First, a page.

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Jewish World Review August 30, 2000/ 29 Menachem-Av, 5760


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Consumer Reports

No politics spoken here -- THE CIRCLE LINE is the only New York City tourist attraction I look forward to doing at least once a year. The Empire State Bldg.? Went to the top when I was 10 and never again. Glitzy and dopey Broadway shows? No, no Nanette. And when Mrs. M and I finally lunched at the Carnegie Deli, we were so put off by the yakkity-yak staff, and the shtick that a jaw-breaking, and exorbitantly priced, corned beef sandwich signifies quality, that we've never been back. But I can't think of a single New Yorker, when pressed, who won't admit to still getting a thrill at seeing the city's skyline, whether by car, boat or plane.

Two Sundays ago, we had a bunch of California relatives in for the week, and a boat trip around Manhattan on what happened to be a sunny and breezy summer day was the logical kickoff to the visit. Sure, it's a little weird, if you live in the city, when the tour guide says: "And if you look straight ahead you can see Greenwich Village, a neighborhood that's historically famous for attracting bohemians and artists." But it was cool when we cruised past Tribeca, and Junior pointed out with pride our apartment building to his cousins Xela and Kira, their mother Barbara and my late brother Doug's companion Dan.

The Circle Line's concession stand is a wreck-a replica of those at Yankee Stadium-and Dan, in particular, was flabbergasted at the rudeness of the men and women behind the counter. He was polite enough not to also mention their sheer stupidity. I shrugged and told him it was a fact of life. Frankly, I'd take this particular inconvenience, 10 times over, rather than live in the never-never land of California. So after I fetched a tray of hotdogs, Cokes and ice cream bars for our group, I wandered up to the front of the boat to get the best possible look at the Statue of Liberty.

The sight of that stern lady has always mesmerized me. Perhaps it was my imagination, or more likely that I need stronger eyeglass lenses, but I could've sworn I saw two round Bush-Cheney stickers stuck near her torch. It would make sense: While New Populist Gore, his nose brown from too many backdoor sessions with Dick Gephardt, David Bonior, Jesse Jackson and about 100 special-interest groups, has no desire for ongoing immigration, Bush, to his credit, remembers that the country was founded and made powerful by refugees from all over the world. When former California Gov. Pete Wilson loudly backed a hateful anti-immigrant proposition in the angry '94 elections, Bush was one of a handful of GOP aspirants who vocally disagreed. That's just one of the reasons to vote for the occasionally tongue-twisted Texan.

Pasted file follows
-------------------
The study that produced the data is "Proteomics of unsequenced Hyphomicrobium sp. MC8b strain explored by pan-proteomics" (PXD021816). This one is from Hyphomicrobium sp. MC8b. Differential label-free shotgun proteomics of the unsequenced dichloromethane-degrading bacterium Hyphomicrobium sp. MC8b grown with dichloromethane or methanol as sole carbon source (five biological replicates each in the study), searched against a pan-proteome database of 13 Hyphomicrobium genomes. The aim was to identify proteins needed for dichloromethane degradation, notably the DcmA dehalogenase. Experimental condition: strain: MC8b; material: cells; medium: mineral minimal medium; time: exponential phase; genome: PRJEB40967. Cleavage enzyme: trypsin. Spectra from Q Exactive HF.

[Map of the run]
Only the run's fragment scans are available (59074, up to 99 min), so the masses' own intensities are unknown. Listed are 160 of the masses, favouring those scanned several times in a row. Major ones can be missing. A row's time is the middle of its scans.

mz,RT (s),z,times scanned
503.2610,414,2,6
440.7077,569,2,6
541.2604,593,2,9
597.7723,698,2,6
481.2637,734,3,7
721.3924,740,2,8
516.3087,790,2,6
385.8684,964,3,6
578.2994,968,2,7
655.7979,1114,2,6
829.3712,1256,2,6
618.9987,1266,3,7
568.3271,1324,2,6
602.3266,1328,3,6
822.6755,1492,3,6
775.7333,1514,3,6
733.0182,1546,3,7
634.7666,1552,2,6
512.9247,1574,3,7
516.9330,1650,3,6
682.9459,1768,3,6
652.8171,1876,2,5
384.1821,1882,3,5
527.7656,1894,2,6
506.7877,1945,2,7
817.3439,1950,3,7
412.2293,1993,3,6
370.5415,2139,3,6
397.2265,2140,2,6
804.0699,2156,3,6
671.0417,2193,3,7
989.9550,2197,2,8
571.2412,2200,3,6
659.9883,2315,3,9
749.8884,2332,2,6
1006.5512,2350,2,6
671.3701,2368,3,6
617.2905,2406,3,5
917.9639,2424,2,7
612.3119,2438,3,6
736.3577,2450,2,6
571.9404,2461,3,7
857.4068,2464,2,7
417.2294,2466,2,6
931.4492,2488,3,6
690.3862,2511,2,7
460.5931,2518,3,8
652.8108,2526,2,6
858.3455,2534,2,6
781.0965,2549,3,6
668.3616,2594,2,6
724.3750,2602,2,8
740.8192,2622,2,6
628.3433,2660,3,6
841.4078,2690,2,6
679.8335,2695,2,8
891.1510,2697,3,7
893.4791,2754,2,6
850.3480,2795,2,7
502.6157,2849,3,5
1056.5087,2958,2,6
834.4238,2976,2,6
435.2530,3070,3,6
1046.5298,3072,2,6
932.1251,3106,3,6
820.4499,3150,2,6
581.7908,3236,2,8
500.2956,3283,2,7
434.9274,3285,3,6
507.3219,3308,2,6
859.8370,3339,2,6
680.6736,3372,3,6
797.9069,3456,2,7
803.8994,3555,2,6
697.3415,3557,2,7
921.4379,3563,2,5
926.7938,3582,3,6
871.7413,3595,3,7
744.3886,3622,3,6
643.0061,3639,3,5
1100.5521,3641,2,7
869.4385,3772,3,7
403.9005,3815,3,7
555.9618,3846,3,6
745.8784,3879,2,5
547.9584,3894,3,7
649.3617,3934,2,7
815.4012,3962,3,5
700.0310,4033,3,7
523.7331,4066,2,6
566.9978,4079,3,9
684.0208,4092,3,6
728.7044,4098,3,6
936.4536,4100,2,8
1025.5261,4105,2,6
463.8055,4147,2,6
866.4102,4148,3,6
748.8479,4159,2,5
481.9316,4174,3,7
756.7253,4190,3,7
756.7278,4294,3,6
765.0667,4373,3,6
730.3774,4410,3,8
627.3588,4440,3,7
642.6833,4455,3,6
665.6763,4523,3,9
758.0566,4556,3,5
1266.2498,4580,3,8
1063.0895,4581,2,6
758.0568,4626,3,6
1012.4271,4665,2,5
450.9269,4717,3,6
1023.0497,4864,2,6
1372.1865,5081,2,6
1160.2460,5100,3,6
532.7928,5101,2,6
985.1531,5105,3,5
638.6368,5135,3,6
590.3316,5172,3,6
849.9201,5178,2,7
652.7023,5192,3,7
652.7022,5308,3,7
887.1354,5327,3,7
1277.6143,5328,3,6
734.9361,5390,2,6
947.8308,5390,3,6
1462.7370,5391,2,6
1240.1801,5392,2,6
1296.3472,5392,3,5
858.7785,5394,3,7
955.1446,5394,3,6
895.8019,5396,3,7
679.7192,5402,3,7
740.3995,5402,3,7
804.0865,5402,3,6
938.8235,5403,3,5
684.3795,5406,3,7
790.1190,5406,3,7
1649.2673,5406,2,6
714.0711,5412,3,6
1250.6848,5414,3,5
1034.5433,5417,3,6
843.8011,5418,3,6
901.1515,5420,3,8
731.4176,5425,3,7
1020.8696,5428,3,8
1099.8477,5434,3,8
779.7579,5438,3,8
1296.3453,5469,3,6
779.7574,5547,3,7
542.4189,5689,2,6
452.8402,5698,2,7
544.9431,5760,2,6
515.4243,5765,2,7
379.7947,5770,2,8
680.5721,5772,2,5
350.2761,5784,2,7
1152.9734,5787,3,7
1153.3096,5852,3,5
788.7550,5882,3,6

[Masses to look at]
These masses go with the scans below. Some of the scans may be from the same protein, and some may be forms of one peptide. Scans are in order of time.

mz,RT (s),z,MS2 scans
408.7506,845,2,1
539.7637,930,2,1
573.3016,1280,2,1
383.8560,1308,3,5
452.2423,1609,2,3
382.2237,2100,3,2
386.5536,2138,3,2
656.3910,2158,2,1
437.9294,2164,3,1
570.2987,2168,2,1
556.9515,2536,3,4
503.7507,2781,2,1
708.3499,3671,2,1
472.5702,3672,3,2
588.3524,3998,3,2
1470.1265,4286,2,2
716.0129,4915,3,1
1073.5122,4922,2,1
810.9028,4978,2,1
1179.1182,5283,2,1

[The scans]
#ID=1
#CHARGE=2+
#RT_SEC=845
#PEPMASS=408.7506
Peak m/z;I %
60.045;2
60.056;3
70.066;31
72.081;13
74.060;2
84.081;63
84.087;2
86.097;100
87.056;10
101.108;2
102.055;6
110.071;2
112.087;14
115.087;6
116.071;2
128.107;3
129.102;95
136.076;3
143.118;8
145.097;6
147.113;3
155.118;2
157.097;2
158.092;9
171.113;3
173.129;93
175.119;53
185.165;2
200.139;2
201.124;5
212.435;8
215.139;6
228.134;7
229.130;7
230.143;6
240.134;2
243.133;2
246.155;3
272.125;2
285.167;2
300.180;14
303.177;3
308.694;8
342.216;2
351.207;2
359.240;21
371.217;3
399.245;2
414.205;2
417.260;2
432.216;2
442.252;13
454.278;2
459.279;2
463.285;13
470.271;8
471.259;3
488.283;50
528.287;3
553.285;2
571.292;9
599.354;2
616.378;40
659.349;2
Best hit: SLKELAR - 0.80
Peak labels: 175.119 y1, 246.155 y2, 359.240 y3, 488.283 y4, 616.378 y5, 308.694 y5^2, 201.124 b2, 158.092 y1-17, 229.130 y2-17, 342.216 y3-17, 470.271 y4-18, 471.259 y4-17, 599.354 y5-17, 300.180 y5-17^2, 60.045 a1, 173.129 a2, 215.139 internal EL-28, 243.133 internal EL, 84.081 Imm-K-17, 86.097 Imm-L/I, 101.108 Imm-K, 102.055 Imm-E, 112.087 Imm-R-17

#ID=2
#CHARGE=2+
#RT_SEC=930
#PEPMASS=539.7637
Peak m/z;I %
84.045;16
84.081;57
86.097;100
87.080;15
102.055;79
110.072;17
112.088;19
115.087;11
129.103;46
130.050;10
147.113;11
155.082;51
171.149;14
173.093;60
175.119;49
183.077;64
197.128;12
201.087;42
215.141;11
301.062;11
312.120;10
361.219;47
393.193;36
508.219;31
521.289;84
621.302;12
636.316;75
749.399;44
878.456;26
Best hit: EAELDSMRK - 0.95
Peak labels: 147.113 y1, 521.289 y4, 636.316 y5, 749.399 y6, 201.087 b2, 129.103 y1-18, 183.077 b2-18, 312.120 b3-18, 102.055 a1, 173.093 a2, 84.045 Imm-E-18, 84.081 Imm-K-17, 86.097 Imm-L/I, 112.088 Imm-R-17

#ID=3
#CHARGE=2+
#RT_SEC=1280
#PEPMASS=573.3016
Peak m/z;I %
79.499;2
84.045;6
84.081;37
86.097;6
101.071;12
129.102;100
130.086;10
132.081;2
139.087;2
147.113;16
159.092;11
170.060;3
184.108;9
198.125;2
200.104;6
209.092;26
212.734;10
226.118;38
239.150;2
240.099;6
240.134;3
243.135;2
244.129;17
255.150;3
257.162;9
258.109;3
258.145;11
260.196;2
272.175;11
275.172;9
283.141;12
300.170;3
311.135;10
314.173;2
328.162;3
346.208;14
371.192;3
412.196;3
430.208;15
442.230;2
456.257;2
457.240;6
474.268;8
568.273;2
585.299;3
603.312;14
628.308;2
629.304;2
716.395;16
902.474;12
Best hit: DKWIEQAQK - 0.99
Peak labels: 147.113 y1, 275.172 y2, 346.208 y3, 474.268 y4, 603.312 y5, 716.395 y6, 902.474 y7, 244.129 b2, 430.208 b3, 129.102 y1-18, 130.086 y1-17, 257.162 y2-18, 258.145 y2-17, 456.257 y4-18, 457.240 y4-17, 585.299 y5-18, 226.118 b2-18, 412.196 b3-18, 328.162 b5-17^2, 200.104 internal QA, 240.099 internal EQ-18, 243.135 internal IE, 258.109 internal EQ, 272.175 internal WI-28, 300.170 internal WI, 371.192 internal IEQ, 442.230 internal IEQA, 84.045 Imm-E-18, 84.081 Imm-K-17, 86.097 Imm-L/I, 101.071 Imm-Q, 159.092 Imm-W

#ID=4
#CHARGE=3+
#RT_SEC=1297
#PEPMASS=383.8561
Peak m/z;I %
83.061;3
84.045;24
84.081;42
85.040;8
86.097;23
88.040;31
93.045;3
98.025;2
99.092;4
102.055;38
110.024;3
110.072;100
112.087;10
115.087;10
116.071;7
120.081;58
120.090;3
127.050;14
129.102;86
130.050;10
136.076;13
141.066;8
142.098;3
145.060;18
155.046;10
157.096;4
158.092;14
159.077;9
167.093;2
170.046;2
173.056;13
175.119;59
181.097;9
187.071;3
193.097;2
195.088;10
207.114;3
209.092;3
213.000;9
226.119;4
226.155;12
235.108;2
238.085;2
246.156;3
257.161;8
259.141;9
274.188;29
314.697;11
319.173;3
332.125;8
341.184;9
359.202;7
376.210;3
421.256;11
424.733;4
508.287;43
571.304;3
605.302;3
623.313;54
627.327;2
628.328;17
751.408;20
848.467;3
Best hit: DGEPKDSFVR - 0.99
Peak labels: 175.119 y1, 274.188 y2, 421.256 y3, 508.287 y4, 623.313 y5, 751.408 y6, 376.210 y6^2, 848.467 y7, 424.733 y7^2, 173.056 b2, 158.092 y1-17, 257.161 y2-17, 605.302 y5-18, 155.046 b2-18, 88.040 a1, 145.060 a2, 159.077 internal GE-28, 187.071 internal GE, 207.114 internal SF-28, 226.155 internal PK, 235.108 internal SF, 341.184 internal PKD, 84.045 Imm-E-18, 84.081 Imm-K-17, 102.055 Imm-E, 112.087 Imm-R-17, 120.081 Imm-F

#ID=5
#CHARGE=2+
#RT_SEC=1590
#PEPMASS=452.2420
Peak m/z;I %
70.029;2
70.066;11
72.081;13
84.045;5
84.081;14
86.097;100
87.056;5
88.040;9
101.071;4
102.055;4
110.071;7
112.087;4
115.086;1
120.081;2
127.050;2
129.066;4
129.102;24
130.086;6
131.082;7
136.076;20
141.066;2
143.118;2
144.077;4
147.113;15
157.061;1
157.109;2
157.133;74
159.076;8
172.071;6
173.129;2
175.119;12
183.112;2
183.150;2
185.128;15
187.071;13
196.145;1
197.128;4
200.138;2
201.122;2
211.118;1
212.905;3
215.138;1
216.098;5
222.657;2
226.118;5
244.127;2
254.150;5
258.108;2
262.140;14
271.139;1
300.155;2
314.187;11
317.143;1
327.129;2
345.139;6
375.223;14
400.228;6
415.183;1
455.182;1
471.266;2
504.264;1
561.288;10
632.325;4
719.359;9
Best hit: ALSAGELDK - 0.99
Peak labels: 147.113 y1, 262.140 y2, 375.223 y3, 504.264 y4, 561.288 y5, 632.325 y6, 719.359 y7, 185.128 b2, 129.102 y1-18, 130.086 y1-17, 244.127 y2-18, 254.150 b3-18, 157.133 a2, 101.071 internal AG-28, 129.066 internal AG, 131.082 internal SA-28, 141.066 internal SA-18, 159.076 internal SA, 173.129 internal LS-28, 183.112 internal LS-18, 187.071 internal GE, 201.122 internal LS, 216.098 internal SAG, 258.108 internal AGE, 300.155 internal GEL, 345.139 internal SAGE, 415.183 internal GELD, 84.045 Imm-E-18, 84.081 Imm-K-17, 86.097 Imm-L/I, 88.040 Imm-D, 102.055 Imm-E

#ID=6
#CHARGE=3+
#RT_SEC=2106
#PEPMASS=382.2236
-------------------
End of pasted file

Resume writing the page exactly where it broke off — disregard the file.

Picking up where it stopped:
Oh, my. My relatives from San Luis Obispo have vastly different political views from my own, so, in the interest of family harmony, I held my tongue for nearly a week. I feel empowered, as Gore or his narcissistic boss might say, to get back on track in speaking the truth. Keep hope alive, swing voters!

Mrs. M, the boys and I love staying in hotels, even in New York, so for a few days we lodged at the Millennium, an underrated downtown establishment that has clear views of the Twin Towers, prompt room service and a wonderful health club and pool. Xela and Kira were wowed looking out at Brooklyn from our 52nd-floor suite, not to mention by the crow's-eye view of the Woolworth Bldg., Junior's favorite edifice in the entire city.

I must report that one of the bedrooms was haunted. On Tuesday morning, a hair dryer turned on at full blast at 1:38 and didn't stop until its engine burned out. Three hours later, a security guard opened the door, understandably spooking my wife and MUGGER III. Still, the Millennium remains a favorite. A year and a half ago, when the renovations on our loft were ridiculously behind schedule, my family was forced to stay in a hotel for six weeks. To this day, both boys believe that they've lived in three discrete residences: a sixth-floor Hudson St. apartment, the Millennium and our current penthouse at the epicenter of Tribeca.

While I was at work that Monday, the crew went shopping in the area and Xela, who just celebrated her 13th birthday, stocked up on an eclectic selection of books from the nearby Borders, as did Mrs. M. Junior purchased the new Baha Men CD, with the hit single "Who Let the Dogs Out?" that'll be featured in the next Rugrats movie, due for a Thanksgiving release. I don't care for much of the Nickelodeon/MTV crap that he listens to-look, I suppose his Backstreet Boys are my Herman's Hermits-but the B.M. are at least palatable. A little too much thanking the Lord for my taste, but their Caribbean bark & bite leaves the atrocious Aaron Carter (who inexplicably covers the Strangeloves' "I Want Candy") in the dust.

JWR contributor "Mugger" -- aka Russ Smith -- is the editor-in-chief and CEO of New York Press ( Send your comments to him by clicking here.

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© 2000, Russ Smith